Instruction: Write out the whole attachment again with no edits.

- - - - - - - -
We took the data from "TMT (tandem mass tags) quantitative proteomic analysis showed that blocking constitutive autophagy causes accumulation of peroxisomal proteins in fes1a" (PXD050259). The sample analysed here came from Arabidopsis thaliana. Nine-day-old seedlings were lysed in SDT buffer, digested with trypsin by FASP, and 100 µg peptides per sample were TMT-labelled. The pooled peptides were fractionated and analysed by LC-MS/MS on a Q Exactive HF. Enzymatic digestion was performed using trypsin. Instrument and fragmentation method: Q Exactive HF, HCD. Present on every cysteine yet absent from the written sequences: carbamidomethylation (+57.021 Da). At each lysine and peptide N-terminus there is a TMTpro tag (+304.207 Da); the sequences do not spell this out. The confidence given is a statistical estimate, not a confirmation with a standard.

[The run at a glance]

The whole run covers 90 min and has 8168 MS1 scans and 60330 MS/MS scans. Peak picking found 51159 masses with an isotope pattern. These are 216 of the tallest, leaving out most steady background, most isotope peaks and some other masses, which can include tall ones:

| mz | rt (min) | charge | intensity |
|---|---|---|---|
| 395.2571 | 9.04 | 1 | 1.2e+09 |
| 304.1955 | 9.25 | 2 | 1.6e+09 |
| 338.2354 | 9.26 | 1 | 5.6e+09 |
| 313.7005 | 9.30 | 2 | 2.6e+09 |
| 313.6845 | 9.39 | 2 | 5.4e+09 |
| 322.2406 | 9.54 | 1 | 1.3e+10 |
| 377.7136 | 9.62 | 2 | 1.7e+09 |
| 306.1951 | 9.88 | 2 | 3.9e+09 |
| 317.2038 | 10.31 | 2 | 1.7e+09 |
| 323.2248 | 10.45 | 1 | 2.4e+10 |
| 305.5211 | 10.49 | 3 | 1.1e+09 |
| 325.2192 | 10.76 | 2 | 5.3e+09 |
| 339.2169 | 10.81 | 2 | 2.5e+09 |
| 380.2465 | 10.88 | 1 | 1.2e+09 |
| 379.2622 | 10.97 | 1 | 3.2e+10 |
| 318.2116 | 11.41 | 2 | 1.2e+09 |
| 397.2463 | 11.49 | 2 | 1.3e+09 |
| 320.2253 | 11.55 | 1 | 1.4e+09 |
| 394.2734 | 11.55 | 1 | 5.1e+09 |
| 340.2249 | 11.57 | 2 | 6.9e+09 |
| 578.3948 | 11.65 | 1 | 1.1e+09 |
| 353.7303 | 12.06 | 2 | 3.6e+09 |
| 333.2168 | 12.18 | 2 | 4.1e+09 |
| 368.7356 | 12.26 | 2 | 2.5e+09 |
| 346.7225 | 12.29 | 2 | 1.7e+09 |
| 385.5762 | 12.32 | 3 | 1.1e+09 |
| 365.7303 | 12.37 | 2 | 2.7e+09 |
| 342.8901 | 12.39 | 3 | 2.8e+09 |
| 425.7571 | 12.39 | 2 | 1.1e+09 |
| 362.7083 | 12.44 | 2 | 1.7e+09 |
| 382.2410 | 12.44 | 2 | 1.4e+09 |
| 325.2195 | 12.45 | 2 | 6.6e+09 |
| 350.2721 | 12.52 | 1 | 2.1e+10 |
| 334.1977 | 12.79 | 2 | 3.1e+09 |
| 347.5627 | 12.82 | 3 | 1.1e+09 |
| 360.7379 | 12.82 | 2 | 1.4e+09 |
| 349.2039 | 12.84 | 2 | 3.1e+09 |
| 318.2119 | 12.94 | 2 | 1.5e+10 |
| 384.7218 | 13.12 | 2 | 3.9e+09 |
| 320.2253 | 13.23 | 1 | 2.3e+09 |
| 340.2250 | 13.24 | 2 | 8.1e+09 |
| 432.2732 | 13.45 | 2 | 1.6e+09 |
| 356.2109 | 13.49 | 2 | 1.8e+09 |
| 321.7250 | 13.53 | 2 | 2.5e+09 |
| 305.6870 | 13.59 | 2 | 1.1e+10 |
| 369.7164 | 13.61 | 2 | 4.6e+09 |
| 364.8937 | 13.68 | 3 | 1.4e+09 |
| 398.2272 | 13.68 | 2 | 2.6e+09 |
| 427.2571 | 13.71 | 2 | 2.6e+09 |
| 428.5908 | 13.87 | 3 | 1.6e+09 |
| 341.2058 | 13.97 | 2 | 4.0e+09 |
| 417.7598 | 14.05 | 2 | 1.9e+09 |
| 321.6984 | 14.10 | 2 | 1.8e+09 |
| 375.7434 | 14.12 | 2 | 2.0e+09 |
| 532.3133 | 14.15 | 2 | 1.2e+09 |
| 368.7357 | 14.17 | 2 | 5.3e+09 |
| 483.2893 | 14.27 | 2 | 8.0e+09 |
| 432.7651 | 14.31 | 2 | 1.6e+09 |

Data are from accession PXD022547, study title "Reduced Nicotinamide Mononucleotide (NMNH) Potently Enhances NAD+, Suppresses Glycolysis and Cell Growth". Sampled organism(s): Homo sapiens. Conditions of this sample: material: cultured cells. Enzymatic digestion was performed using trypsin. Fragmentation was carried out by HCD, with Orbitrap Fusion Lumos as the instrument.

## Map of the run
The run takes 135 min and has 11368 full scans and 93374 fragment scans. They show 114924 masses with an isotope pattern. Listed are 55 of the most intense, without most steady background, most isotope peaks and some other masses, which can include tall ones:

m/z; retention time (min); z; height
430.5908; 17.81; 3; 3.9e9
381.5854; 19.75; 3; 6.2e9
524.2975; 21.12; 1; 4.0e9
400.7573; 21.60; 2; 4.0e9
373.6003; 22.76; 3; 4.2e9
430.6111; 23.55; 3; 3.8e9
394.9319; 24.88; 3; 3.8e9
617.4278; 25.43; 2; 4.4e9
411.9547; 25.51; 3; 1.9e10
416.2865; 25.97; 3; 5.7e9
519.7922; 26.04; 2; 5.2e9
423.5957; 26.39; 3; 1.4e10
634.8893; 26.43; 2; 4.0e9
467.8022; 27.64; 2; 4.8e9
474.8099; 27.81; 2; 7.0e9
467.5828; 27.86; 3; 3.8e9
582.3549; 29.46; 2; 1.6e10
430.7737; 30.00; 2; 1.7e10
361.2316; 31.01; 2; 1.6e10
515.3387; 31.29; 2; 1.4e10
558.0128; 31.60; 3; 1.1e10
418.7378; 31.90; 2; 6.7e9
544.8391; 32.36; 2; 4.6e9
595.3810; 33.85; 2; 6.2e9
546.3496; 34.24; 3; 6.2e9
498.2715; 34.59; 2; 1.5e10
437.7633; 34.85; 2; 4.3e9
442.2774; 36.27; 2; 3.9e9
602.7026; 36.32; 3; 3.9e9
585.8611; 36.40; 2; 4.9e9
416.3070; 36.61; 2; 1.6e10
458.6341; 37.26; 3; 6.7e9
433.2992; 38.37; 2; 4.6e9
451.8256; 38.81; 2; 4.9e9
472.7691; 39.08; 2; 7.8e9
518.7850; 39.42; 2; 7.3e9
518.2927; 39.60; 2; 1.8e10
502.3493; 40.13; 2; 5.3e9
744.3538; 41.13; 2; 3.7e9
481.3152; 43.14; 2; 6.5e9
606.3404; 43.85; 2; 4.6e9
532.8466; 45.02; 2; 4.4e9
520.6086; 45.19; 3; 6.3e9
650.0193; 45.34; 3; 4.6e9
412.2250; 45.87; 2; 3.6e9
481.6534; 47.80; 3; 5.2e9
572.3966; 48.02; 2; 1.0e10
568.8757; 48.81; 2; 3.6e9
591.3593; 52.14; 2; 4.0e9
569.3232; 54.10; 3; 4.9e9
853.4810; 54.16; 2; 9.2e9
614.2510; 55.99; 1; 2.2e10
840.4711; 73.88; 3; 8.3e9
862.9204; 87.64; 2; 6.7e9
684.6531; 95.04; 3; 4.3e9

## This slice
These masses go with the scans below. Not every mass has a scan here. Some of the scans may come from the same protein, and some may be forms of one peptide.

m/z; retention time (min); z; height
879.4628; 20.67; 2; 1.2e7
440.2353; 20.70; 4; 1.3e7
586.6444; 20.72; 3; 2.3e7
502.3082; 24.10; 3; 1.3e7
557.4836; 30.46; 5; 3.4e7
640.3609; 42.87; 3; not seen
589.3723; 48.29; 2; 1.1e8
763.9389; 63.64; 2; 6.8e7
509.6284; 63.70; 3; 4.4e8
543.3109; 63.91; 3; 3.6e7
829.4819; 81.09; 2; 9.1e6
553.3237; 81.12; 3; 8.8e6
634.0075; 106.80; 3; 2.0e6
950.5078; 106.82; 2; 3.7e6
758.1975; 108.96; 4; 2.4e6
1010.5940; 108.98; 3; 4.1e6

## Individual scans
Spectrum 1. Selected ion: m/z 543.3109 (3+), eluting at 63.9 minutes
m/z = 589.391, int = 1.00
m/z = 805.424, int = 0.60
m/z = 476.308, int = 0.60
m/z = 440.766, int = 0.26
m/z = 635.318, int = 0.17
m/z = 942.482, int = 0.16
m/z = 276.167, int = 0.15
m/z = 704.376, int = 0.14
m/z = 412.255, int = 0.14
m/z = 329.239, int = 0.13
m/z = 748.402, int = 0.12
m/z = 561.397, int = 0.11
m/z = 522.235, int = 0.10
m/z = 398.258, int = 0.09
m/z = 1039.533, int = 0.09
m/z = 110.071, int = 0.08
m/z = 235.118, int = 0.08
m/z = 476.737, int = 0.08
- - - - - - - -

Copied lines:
We took the data from "TMT (tandem mass tags) quantitative proteomic analysis showed that blocking constitutive autophagy causes accumulation of peroxisomal proteins in fes1a" (PXD050259). The sample analysed here came from Arabidopsis thaliana. Nine-day-old seedlings were lysed in SDT buffer, digested with trypsin by FASP, and 100 µg peptides per sample were TMT-labelled. The pooled peptides were fractionated and analysed by LC-MS/MS on a Q Exactive HF. Enzymatic digestion was performed using trypsin. Instrument and fragmentation method: Q Exactive HF, HCD. Present on every cysteine yet absent from the written sequences: carbamidomethylation (+57.021 Da). At each lysine and peptide N-terminus there is a TMTpro tag (+304.207 Da); the sequences do not spell this out. The confidence given is a statistical estimate, not a confirmation with a standard.

[The run at a glance]

The whole run covers 90 min and has 8168 MS1 scans and 60330 MS/MS scans. Peak picking found 51159 masses with an isotope pattern. These are 216 of the tallest, leaving out most steady background, most isotope peaks and some other masses, which can include tall ones:

| mz | rt (min) | charge | intensity |
|---|---|---|---|
| 395.2571 | 9.04 | 1 | 1.2e+09 |
| 304.1955 | 9.25 | 2 | 1.6e+09 |
| 338.2354 | 9.26 | 1 | 5.6e+09 |
| 313.7005 | 9.30 | 2 | 2.6e+09 |
| 313.6845 | 9.39 | 2 | 5.4e+09 |
| 322.2406 | 9.54 | 1 | 1.3e+10 |
| 377.7136 | 9.62 | 2 | 1.7e+09 |
| 306.1951 | 9.88 | 2 | 3.9e+09 |
| 317.2038 | 10.31 | 2 | 1.7e+09 |
| 323.2248 | 10.45 | 1 | 2.4e+10 |
| 305.5211 | 10.49 | 3 | 1.1e+09 |
| 325.2192 | 10.76 | 2 | 5.3e+09 |
| 339.2169 | 10.81 | 2 | 2.5e+09 |
| 380.2465 | 10.88 | 1 | 1.2e+09 |
| 379.2622 | 10.97 | 1 | 3.2e+10 |
| 318.2116 | 11.41 | 2 | 1.2e+09 |
| 397.2463 | 11.49 | 2 | 1.3e+09 |
| 320.2253 | 11.55 | 1 | 1.4e+09 |
| 394.2734 | 11.55 | 1 | 5.1e+09 |
| 340.2249 | 11.57 | 2 | 6.9e+09 |
| 578.3948 | 11.65 | 1 | 1.1e+09 |
| 353.7303 | 12.06 | 2 | 3.6e+09 |
| 333.2168 | 12.18 | 2 | 4.1e+09 |
| 368.7356 | 12.26 | 2 | 2.5e+09 |
| 346.7225 | 12.29 | 2 | 1.7e+09 |
| 385.5762 | 12.32 | 3 | 1.1e+09 |
| 365.7303 | 12.37 | 2 | 2.7e+09 |
| 342.8901 | 12.39 | 3 | 2.8e+09 |
| 425.7571 | 12.39 | 2 | 1.1e+09 |
| 362.7083 | 12.44 | 2 | 1.7e+09 |
| 382.2410 | 12.44 | 2 | 1.4e+09 |
| 325.2195 | 12.45 | 2 | 6.6e+09 |
| 350.2721 | 12.52 | 1 | 2.1e+10 |
| 334.1977 | 12.79 | 2 | 3.1e+09 |
| 347.5627 | 12.82 | 3 | 1.1e+09 |
| 360.7379 | 12.82 | 2 | 1.4e+09 |
| 349.2039 | 12.84 | 2 | 3.1e+09 |
| 318.2119 | 12.94 | 2 | 1.5e+10 |
| 384.7218 | 13.12 | 2 | 3.9e+09 |
| 320.2253 | 13.23 | 1 | 2.3e+09 |
| 340.2250 | 13.24 | 2 | 8.1e+09 |
| 432.2732 | 13.45 | 2 | 1.6e+09 |
| 356.2109 | 13.49 | 2 | 1.8e+09 |
| 321.7250 | 13.53 | 2 | 2.5e+09 |
| 305.6870 | 13.59 | 2 | 1.1e+10 |
| 369.7164 | 13.61 | 2 | 4.6e+09 |
| 364.8937 | 13.68 | 3 | 1.4e+09 |
| 398.2272 | 13.68 | 2 | 2.6e+09 |
| 427.2571 | 13.71 | 2 | 2.6e+09 |
| 428.5908 | 13.87 | 3 | 1.6e+09 |
| 341.2058 | 13.97 | 2 | 4.0e+09 |
| 417.7598 | 14.05 | 2 | 1.9e+09 |
| 321.6984 | 14.10 | 2 | 1.8e+09 |
| 375.7434 | 14.12 | 2 | 2.0e+09 |
| 532.3133 | 14.15 | 2 | 1.2e+09 |
| 368.7357 | 14.17 | 2 | 5.3e+09 |
| 483.2893 | 14.27 | 2 | 8.0e+09 |
| 432.7651 | 14.31 | 2 | 1.6e+09 |

Data are from accession PXD022547, study title "Reduced Nicotinamide Mononucleotide (NMNH) Potently Enhances NAD+, Suppresses Glycolysis and Cell Growth". Sampled organism(s): Homo sapiens. Conditions of this sample: material: cultured cells. Enzymatic digestion was performed using trypsin. Fragmentation was carried out by HCD, with Orbitrap Fusion Lumos as the instrument.

## Map of the run
The run takes 135 min and has 11368 full scans and 93374 fragment scans. They show 114924 masses with an isotope pattern. Listed are 55 of the most intense, without most steady background, most isotope peaks and some other masses, which can include tall ones:

m/z; retention time (min); z; height
430.5908; 17.81; 3; 3.9e9
381.5854; 19.75; 3; 6.2e9
524.2975; 21.12; 1; 4.0e9
400.7573; 21.60; 2; 4.0e9
373.6003; 22.76; 3; 4.2e9
430.6111; 23.55; 3; 3.8e9
394.9319; 24.88; 3; 3.8e9
617.4278; 25.43; 2; 4.4e9
411.9547; 25.51; 3; 1.9e10
416.2865; 25.97; 3; 5.7e9
519.7922; 26.04; 2; 5.2e9
423.5957; 26.39; 3; 1.4e10
634.8893; 26.43; 2; 4.0e9
467.8022; 27.64; 2; 4.8e9
474.8099; 27.81; 2; 7.0e9
467.5828; 27.86; 3; 3.8e9
582.3549; 29.46; 2; 1.6e10
430.7737; 30.00; 2; 1.7e10
361.2316; 31.01; 2; 1.6e10
515.3387; 31.29; 2; 1.4e10
558.0128; 31.60; 3; 1.1e10
418.7378; 31.90; 2; 6.7e9
544.8391; 32.36; 2; 4.6e9
595.3810; 33.85; 2; 6.2e9
546.3496; 34.24; 3; 6.2e9
498.2715; 34.59; 2; 1.5e10
437.7633; 34.85; 2; 4.3e9
442.2774; 36.27; 2; 3.9e9
602.7026; 36.32; 3; 3.9e9
585.8611; 36.40; 2; 4.9e9
416.3070; 36.61; 2; 1.6e10
458.6341; 37.26; 3; 6.7e9
433.2992; 38.37; 2; 4.6e9
451.8256; 38.81; 2; 4.9e9
472.7691; 39.08; 2; 7.8e9
518.7850; 39.42; 2; 7.3e9
518.2927; 39.60; 2; 1.8e10
502.3493; 40.13; 2; 5.3e9
744.3538; 41.13; 2; 3.7e9
481.3152; 43.14; 2; 6.5e9
606.3404; 43.85; 2; 4.6e9
532.8466; 45.02; 2; 4.4e9
520.6086; 45.19; 3; 6.3e9
650.0193; 45.34; 3; 4.6e9
412.2250; 45.87; 2; 3.6e9
481.6534; 47.80; 3; 5.2e9
572.3966; 48.02; 2; 1.0e10
568.8757; 48.81; 2; 3.6e9
591.3593; 52.14; 2; 4.0e9
569.3232; 54.10; 3; 4.9e9
853.4810; 54.16; 2; 9.2e9
614.2510; 55.99; 1; 2.2e10
840.4711; 73.88; 3; 8.3e9
862.9204; 87.64; 2; 6.7e9
684.6531; 95.04; 3; 4.3e9

## This slice
These masses go with the scans below. Not every mass has a scan here. Some of the scans may come from the same protein, and some may be forms of one peptide.

m/z; retention time (min); z; height
879.4628; 20.67; 2; 1.2e7
440.2353; 20.70; 4; 1.3e7
586.6444; 20.72; 3; 2.3e7
502.3082; 24.10; 3; 1.3e7
557.4836; 30.46; 5; 3.4e7
640.3609; 42.87; 3; not seen
589.3723; 48.29; 2; 1.1e8
763.9389; 63.64; 2; 6.8e7
509.6284; 63.70; 3; 4.4e8
543.3109; 63.91; 3; 3.6e7
829.4819; 81.09; 2; 9.1e6
553.3237; 81.12; 3; 8.8e6
634.0075; 106.80; 3; 2.0e6
950.5078; 106.82; 2; 3.7e6
758.1975; 108.96; 4; 2.4e6
1010.5940; 108.98; 3; 4.1e6

## Individual scans
Spectrum 1. Selected ion: m/z 543.3109 (3+), eluting at 63.9 minutes
m/z = 589.391, int = 1.00
m/z = 805.424, int = 0.60
m/z = 476.308, int = 0.60
m/z = 440.766, int = 0.26
m/z = 635.318, int = 0.17
m/z = 942.482, int = 0.16
m/z = 276.167, int = 0.15
m/z = 704.376, int = 0.14
m/z = 412.255, int = 0.14
m/z = 329.239, int = 0.13
m/z = 748.402, int = 0.12
m/z = 561.397, int = 0.11
m/z = 522.235, int = 0.10
m/z = 398.258, int = 0.09
m/z = 1039.533, int = 0.09
m/z = 110.071, int = 0.08
m/z = 235.118, int = 0.08
m/z = 476.737, int = 0.08